Tim Burton’s remake of the Walt Disney cartoon classic, Dumbo, is coming down the track towards theaters. And although early reviews and box office predictions have been mixed, we’ll say this about the movie: It’s not the Dumbo you’ve seen before. Where previous Mouse House animation-to-live action translations like 2017’s Beauty and the Beast and 2016’s The Jungle Book have mostly stuck to the script and storyboards of their predecessors, Burton’s film makes a number of significant alterations to the 1941 original. For example, the entire second hour of live-action Dumbo tells an entirely new story, with Dumbo and his circus family being purchased by Michael Keaton’s corporate tycoon who transports them to “Dreamland” — a dark-hearted theme park with more than a few parallels to Disneyland. Here are the five biggest differences we spotted between the 1941 and 2019 versions.
The crow scene
Part of the reason why Burton’s Dumbo takes such liberties with the 1941 version is due to the fact that the earlier film features a number of sequences that couldn’t be put onscreen today in their original form. Chief among them is the infamous crow scene, in which the titular big-eared pachyderm and his rodent pal, Timothy Q. Mouse, wake up in a tree after a drunken, pink-elephant filled night, and find themselves surrounded by a murder of jovial crows, who speak and sing in the style of an African-American choir.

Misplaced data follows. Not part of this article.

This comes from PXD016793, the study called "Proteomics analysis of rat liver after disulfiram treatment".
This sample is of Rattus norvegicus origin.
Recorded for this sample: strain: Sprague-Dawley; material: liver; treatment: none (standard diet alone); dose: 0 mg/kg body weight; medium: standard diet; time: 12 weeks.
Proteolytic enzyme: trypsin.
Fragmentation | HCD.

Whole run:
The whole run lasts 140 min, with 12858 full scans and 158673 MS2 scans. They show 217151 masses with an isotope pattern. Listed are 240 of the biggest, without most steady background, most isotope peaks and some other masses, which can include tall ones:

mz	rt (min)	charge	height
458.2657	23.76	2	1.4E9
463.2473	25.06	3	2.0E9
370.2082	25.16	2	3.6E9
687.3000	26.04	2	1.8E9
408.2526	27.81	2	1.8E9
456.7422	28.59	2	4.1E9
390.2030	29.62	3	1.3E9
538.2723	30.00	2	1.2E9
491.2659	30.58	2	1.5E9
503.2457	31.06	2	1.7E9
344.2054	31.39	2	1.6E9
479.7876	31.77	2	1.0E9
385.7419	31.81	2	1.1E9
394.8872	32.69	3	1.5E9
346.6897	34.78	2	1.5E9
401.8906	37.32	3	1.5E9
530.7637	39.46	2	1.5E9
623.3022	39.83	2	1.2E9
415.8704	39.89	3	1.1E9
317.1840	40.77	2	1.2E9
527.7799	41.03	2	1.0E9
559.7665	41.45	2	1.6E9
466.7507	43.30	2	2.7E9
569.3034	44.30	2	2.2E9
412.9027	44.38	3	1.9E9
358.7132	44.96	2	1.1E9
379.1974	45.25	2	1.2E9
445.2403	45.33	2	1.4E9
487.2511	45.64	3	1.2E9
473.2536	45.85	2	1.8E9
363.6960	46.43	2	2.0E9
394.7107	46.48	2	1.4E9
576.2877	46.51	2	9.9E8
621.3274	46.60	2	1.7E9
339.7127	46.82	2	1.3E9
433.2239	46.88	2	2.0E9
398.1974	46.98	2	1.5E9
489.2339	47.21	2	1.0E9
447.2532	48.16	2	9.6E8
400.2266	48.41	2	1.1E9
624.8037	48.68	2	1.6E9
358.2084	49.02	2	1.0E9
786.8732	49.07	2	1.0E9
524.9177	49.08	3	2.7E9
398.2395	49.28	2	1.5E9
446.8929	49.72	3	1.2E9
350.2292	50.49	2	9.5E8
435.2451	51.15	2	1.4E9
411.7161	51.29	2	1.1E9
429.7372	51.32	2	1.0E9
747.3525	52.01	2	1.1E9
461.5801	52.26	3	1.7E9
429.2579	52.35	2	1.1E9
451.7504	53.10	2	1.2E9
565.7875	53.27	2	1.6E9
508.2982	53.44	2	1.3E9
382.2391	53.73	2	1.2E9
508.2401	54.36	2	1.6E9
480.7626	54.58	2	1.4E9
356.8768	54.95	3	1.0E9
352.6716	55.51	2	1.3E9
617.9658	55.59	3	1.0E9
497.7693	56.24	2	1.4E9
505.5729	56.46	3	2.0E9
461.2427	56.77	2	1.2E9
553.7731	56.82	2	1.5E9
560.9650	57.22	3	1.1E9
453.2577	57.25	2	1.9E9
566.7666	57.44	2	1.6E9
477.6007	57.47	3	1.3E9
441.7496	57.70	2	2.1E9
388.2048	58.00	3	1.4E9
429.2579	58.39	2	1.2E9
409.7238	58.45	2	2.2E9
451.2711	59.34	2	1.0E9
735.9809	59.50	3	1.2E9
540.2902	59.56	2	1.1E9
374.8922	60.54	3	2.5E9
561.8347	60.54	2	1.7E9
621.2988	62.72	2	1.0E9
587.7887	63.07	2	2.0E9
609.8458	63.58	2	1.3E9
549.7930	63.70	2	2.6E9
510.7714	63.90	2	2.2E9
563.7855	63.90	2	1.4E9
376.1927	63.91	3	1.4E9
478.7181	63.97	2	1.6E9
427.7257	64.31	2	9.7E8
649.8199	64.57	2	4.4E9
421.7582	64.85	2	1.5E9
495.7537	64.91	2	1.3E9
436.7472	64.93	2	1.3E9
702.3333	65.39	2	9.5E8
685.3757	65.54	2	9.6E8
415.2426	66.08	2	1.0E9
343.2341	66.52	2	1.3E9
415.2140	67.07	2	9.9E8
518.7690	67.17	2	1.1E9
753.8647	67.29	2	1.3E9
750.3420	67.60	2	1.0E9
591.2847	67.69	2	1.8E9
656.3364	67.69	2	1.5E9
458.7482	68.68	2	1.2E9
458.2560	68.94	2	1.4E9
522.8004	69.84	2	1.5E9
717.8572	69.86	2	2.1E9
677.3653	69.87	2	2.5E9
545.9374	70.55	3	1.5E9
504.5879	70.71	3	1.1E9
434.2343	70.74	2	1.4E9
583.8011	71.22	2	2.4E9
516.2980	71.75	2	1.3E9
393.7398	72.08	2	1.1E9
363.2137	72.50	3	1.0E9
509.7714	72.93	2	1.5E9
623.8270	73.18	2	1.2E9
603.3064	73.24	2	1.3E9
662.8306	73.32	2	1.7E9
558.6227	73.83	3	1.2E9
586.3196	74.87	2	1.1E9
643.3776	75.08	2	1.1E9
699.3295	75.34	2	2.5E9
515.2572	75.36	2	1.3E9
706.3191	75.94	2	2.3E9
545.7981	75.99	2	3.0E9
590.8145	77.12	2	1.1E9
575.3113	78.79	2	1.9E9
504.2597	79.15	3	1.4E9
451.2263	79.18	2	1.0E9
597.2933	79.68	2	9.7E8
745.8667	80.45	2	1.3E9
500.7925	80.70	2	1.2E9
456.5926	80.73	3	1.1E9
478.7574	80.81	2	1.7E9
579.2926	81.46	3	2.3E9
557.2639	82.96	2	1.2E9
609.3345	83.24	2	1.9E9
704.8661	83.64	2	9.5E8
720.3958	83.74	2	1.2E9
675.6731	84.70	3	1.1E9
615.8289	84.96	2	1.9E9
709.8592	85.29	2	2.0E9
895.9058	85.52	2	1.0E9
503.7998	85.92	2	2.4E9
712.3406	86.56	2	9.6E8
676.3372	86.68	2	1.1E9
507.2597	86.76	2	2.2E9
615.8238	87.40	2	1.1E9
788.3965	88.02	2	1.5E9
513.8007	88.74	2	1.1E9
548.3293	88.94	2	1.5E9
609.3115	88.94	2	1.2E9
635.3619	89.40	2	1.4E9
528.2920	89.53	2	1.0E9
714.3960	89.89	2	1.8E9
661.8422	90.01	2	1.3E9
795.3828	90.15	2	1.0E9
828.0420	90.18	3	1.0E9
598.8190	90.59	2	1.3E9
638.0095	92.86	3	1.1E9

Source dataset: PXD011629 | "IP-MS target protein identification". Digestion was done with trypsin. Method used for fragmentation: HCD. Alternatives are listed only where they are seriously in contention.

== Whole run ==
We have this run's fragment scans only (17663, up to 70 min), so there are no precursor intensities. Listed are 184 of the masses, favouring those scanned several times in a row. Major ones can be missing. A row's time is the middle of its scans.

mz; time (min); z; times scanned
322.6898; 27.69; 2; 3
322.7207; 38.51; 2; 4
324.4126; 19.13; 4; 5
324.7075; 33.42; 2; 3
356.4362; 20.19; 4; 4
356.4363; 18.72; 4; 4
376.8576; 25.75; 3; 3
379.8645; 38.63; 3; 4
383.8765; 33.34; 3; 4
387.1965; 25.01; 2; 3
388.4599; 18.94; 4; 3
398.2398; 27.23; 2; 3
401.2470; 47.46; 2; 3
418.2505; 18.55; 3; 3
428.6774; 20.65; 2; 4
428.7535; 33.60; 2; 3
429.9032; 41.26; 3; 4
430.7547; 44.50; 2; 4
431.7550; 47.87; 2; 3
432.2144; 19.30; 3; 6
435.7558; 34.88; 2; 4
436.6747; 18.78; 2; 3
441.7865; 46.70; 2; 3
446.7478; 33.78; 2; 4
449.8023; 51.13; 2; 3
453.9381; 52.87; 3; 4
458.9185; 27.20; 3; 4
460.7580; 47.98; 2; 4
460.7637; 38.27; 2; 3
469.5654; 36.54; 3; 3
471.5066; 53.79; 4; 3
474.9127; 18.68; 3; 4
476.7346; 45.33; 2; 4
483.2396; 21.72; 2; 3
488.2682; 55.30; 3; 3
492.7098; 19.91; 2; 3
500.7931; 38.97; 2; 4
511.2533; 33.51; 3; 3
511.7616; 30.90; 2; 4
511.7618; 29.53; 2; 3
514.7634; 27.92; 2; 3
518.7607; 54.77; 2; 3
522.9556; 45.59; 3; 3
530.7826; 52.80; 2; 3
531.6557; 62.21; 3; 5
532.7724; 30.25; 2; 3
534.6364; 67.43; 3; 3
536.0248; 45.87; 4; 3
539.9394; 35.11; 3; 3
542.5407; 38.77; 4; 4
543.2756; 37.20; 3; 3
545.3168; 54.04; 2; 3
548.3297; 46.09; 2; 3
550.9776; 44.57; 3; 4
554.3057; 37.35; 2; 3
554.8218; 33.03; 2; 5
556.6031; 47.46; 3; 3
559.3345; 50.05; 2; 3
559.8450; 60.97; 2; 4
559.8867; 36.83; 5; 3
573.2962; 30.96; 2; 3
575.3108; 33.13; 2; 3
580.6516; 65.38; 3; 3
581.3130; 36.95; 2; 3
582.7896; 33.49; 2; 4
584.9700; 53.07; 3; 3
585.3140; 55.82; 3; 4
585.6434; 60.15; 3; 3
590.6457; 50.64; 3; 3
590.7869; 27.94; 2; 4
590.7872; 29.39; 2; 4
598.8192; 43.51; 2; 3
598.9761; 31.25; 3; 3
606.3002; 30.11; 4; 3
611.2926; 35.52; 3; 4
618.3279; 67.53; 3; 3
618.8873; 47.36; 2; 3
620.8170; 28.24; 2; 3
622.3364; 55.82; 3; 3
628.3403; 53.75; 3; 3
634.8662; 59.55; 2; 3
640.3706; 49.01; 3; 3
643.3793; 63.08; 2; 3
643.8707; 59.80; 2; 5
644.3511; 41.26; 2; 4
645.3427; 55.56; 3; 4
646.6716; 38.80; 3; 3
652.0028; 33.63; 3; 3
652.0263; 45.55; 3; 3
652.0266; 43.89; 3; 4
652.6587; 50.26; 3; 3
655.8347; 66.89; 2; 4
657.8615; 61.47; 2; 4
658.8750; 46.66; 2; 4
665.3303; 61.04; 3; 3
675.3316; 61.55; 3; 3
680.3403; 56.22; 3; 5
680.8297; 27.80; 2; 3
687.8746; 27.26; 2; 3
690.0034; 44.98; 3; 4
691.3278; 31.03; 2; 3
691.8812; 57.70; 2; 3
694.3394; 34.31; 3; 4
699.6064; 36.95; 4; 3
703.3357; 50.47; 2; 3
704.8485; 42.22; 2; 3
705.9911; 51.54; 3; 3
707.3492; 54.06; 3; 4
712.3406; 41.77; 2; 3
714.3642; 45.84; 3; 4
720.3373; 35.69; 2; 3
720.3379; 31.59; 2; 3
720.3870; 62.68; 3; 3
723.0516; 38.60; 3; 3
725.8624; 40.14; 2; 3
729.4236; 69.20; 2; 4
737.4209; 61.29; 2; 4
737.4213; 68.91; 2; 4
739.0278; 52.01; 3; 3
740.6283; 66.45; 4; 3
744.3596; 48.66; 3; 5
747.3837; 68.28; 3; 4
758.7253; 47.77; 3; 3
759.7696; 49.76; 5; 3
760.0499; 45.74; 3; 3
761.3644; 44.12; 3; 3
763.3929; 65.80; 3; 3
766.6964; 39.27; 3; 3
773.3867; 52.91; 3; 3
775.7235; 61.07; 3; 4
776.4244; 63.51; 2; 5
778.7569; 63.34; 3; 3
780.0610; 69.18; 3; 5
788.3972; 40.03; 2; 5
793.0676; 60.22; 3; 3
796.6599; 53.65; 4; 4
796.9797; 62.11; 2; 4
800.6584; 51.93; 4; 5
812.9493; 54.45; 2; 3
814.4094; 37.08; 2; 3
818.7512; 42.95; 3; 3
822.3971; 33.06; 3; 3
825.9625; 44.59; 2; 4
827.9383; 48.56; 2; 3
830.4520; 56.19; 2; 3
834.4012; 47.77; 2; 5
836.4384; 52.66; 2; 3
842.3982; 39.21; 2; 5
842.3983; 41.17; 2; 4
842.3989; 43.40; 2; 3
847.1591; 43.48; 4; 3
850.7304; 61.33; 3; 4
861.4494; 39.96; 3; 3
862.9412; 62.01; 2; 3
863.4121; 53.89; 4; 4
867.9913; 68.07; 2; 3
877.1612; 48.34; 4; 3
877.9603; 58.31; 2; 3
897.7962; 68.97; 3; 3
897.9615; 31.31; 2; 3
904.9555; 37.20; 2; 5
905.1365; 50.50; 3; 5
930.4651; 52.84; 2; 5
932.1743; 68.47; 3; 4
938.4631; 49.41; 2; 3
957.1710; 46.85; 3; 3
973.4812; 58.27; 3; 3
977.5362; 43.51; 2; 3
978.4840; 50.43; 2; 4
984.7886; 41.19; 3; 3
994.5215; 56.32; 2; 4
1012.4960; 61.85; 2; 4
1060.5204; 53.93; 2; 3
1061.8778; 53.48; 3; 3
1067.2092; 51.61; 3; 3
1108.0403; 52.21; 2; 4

In fact, members of the Hall Johnson Choir — a prominent black choral group at the time — provide the background vocals of the characters’ big number, “When I See an Elephant Fly.” But a white actor, Cliff Edwards (who also voiced Jiminy Cricket in Disney’s seminal adaptation of Pinocchio the previous year) is the voice of the main bird, whose name is Jim Crow: a knowing reference to the exclusionary laws that kept blacks and whites separate and unequal in the South until the Civil Rights Movement of the 1960s.
Audiences in 1941 would have recognized the crows as belonging to the minstrel show tradition, with Edwards essentially contributing the animated equivalent of performing in blackface. Seen today, though, the overt racial stereotyping makes the film profoundly uncomfortable to watch. The existence of the crow sequence has long complicated Dumbo‘s legacy, even though Disney has declined to take the film out of circulation in the same way they’ve consigned 1946’s Song of the South to their permanent vault. On a February episode of the NPR podcast, Code Switch, host Gene Demby called out Dumbo in his survey of the history of blackface in popular culture: “I used to listen to that song [‘When I See an Elephant Fly’] all the time growing up. I’m retroactively mad at my mom for letting me listen to this.”
It goes without saying that the crows are nowhere to be found in the new Dumbo, and their narrative function is fulfilled by human characters instead. In the cartoon, the birds provide Dumbo with a so-called “magic feather” that he believes activates his ability to fly. (For the record, that also makes the crows one of the earliest examples of the notorious “Magical Negro” cliché.) In Burton’s movie, the curious young heroine, Milly Farrier (Nico Parker), furnishes him with a feather as part of a science experiment. The results prove the same: With the feather in his trunk, Dumbo is able to take to the skies, until he learns that he’s been capable of flight all along.
No animals allowed